In the aftermath of Hillary Clinton’s unseemly medical episode at a 9/11 commemoration ceremony last week, Republican presidential candidate Donald Trump has surged in the polls, drawing the race to a dead heat for the first time since the Republican National Convention in July. But the new numbers belie Mr. Trump’s struggle to repair his image, tarnished by months of campaign missteps, and to prove that he has the discipline and self-restraint to hold the highest office in the land.
A battery of new national polls shows a tight presidential race, with neither candidate holding a clear edge. Of the six national polls which were conducted in the last week, none gives either Mr. Trump or Mrs. Clinton a lead greater than two points. The most recent, a Fox News poll, has the Democratic nominee ahead by just one point—well within the margin of error for that survey.
In Florida, Mr. Trump has spiked, erasing a longtime Clinton edge, and two new polls from Ohio give the Republican a 5-point lead there. Mrs. Clinton still leads in several crucial swing states, however, including Pennsylvania and Michigan, where she holds a distinct advantage. Other surveys show the race tightening in states long thought to be Clinton strongholds. In Colorado, one of the most diverse and well-educated states in the nation, a new Emerson poll has Mr. Trump up four points, and in New Mexico, a strong third party candidate could tilt that traditionally liberal state in the Republicans’ favor or even take it out of play entirely with a surprise victory.
Likability, however, is still more of a problem for Donald Trump than for his opponent, and as I have discussed before, favorability ratings—which measure how much voters like each candidate—are more predictive of electoral success than a presidential preference measure (i.e. “which candidate do you prefer?”). Voters are more likely to cast their ballots for a candidate they like and prefer than for a candidate whom they dislike but prefer over the alternative.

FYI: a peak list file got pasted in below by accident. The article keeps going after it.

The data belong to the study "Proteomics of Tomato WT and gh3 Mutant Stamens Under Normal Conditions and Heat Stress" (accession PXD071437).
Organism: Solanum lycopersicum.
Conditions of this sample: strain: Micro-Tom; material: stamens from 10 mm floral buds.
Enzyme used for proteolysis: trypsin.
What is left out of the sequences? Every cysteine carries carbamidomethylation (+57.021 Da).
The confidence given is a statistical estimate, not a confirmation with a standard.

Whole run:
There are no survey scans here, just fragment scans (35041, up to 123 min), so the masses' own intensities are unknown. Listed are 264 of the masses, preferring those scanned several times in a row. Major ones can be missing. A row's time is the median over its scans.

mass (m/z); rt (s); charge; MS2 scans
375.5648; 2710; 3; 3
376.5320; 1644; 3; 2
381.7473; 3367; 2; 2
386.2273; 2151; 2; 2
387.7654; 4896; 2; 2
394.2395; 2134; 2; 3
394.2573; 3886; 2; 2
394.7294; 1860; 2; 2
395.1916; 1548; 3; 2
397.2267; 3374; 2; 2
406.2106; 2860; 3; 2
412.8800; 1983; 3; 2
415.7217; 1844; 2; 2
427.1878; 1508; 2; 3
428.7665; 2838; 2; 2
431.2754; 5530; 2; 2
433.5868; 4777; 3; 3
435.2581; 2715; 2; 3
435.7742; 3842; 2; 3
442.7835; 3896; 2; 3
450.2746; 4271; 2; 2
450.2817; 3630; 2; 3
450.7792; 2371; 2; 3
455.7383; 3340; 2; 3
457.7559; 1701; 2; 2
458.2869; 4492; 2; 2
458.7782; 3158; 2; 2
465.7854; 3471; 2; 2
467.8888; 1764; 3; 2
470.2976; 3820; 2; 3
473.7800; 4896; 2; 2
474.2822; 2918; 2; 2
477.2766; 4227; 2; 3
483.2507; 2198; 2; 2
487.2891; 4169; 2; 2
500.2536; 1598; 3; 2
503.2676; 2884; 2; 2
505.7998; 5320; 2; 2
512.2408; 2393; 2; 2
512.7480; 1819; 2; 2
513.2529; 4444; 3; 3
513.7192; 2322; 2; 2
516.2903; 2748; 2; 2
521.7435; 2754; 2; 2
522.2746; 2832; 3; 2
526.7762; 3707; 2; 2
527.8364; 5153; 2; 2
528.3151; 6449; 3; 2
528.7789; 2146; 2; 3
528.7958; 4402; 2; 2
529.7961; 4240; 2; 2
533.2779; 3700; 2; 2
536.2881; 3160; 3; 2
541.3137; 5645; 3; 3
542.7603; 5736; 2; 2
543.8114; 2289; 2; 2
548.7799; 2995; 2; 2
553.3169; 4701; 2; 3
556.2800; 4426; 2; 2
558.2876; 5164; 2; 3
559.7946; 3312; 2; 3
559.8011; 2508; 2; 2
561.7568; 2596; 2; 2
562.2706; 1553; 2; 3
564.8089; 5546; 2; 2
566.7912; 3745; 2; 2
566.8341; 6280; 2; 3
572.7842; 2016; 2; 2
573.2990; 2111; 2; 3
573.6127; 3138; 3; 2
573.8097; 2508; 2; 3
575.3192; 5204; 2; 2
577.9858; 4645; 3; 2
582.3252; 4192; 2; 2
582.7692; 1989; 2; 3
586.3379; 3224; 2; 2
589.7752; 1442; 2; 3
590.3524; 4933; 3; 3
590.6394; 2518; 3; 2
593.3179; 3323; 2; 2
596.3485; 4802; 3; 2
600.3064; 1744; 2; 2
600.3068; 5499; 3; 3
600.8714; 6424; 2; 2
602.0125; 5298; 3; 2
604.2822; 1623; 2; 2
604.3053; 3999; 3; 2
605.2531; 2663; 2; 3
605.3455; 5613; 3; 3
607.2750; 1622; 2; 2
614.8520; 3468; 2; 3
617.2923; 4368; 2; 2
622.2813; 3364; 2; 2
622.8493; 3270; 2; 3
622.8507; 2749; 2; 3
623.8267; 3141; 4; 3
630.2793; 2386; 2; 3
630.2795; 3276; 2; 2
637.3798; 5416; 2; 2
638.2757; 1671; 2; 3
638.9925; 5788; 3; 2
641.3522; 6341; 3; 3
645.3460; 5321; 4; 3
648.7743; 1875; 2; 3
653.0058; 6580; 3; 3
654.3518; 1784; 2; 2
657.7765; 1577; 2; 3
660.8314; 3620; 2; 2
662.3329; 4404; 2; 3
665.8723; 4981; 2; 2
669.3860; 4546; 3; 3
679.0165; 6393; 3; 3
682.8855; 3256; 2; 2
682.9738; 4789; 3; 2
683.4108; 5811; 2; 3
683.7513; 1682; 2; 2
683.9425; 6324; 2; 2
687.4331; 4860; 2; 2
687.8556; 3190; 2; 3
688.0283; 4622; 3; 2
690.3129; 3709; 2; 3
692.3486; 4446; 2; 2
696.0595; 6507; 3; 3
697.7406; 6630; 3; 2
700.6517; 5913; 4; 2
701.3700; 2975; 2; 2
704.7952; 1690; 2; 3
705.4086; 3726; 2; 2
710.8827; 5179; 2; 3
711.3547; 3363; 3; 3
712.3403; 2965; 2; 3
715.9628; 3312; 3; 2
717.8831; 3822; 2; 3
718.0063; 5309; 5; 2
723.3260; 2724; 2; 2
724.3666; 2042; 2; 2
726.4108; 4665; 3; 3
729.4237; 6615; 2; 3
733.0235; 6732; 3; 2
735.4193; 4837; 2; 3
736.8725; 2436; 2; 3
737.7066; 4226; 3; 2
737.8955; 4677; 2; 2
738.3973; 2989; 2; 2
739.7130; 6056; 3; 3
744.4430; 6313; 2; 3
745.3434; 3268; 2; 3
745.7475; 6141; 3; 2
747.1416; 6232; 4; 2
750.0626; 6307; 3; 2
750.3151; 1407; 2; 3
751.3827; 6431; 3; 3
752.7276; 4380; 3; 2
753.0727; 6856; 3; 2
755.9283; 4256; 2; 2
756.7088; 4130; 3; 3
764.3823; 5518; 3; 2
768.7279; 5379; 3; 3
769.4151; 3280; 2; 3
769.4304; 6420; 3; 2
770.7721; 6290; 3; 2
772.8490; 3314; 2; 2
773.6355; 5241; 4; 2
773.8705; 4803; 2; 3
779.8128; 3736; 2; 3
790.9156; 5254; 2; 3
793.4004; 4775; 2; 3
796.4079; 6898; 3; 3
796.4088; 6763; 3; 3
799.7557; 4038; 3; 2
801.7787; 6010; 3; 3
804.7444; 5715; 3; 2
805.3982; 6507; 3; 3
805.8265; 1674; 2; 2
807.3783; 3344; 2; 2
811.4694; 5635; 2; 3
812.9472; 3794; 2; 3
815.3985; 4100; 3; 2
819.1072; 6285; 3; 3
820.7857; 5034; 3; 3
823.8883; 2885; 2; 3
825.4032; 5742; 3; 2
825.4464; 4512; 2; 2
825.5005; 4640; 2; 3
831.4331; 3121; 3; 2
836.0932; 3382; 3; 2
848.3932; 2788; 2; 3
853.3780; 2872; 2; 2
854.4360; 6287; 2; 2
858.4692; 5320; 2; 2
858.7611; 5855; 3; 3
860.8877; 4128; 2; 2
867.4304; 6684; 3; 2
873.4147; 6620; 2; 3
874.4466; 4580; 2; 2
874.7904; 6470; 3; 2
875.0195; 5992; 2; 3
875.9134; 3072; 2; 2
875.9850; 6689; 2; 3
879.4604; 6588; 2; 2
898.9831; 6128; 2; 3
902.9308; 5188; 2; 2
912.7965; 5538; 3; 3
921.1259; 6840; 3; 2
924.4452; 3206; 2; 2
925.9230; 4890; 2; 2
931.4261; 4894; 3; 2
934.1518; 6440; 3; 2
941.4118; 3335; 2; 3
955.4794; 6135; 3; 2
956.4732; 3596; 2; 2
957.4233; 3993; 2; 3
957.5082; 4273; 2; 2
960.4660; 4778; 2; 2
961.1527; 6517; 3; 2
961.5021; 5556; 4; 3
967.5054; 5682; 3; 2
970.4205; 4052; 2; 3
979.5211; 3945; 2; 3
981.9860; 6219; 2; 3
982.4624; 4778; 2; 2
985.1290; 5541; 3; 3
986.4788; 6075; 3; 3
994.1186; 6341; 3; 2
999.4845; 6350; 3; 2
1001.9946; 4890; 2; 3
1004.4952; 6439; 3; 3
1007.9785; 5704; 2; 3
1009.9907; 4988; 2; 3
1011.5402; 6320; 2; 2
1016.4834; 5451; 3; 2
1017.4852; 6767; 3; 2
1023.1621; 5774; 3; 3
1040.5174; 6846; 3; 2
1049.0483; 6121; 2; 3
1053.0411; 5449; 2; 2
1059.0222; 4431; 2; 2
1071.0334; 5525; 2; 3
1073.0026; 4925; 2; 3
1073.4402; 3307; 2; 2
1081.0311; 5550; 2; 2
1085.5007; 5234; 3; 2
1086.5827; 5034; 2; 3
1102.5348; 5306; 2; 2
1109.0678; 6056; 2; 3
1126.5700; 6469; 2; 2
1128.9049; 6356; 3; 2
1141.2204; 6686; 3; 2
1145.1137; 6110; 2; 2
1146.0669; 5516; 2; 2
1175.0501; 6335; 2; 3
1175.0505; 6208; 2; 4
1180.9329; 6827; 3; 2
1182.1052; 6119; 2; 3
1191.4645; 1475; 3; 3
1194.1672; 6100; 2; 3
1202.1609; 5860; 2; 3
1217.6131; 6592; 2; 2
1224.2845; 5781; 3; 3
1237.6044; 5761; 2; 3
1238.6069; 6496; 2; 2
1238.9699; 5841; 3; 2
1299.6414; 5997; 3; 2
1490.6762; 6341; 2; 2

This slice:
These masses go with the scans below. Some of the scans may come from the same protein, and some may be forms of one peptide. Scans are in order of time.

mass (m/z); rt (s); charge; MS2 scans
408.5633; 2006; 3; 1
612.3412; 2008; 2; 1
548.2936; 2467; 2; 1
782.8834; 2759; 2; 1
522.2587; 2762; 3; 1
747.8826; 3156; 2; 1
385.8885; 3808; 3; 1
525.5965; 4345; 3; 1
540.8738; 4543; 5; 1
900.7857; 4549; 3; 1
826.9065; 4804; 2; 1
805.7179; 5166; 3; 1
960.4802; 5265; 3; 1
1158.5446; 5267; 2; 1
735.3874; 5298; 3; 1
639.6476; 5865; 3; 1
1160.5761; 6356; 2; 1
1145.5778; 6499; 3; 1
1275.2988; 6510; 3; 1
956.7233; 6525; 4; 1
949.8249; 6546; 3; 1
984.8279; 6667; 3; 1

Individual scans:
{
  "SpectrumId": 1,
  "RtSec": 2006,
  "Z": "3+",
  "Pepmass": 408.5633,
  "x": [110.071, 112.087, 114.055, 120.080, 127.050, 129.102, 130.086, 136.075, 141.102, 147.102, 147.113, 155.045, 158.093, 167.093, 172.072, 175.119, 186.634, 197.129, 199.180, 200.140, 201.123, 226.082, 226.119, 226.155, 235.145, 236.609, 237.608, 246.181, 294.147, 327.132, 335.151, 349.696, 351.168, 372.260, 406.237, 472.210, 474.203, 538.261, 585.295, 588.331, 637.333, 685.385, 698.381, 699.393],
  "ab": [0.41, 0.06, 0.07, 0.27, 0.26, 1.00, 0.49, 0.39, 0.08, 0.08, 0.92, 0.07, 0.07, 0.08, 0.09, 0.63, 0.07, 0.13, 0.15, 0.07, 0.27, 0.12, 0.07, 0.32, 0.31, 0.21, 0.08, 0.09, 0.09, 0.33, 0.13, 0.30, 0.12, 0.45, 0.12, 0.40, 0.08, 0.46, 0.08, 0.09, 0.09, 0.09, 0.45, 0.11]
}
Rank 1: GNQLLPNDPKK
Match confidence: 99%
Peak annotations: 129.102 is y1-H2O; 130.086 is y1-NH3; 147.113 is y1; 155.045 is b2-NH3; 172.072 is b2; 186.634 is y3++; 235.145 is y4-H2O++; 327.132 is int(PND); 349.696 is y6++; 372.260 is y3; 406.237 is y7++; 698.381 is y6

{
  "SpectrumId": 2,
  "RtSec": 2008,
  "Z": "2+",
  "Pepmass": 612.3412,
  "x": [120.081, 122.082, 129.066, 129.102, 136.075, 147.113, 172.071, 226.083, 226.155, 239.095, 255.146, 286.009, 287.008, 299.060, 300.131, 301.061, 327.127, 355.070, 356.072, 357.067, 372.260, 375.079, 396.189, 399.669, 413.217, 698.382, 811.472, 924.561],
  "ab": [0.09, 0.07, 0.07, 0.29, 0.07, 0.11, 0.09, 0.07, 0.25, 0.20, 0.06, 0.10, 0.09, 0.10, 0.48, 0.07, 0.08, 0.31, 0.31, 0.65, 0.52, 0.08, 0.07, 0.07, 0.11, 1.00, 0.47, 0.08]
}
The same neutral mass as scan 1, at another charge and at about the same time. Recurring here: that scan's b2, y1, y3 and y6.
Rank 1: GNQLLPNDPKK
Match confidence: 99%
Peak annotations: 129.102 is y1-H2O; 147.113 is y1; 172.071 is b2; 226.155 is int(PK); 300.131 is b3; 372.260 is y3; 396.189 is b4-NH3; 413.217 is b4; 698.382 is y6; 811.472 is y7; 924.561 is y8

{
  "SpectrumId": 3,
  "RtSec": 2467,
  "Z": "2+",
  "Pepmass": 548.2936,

Even relative to Mrs. Clinton, who has not managed to earn a positive favorability rating once over the course of the general election race so far, Mr. Trump has struggled on this front. Only slightly more than a third of respondents in a YouGov/Economist poll taken this week said that they viewed the Republican nominee favorably, while nearly half said the same about Hillary Clinton. To close this gap, Mr. Trump will need to counter a growing sentiment among college-educated voters that he is too impulsive and brash to be a steady commander-in-chief, and his best—and perhaps only—opportunity to do so will be at the first presidential debate on September 26th.
Donald Trump is still an underdog. A plurality of voters expects Mrs. Clinton to outdo him at the first debate, and if the Republican’s primary debate performances are any indication, these voters will be spot-on. Mr. Trump will need to demonstrate composure and deep knowledge of the issues at the debates, even as he grapples with his material disadvantage against Mrs. Clinton, who has spent her entire career in politics and knows most of the issues of this election cover-to-cover.
Mr. Trump’s polling gains over the past few weeks will prove fleeting if he cannot win the debate on the 26th. Fortunately, expectations are low for the Republican nominee, and a strong showing could set the stage for an unprecedented comeback in what had looked only weeks ago to be one of the most lopsided presidential contests in modern history.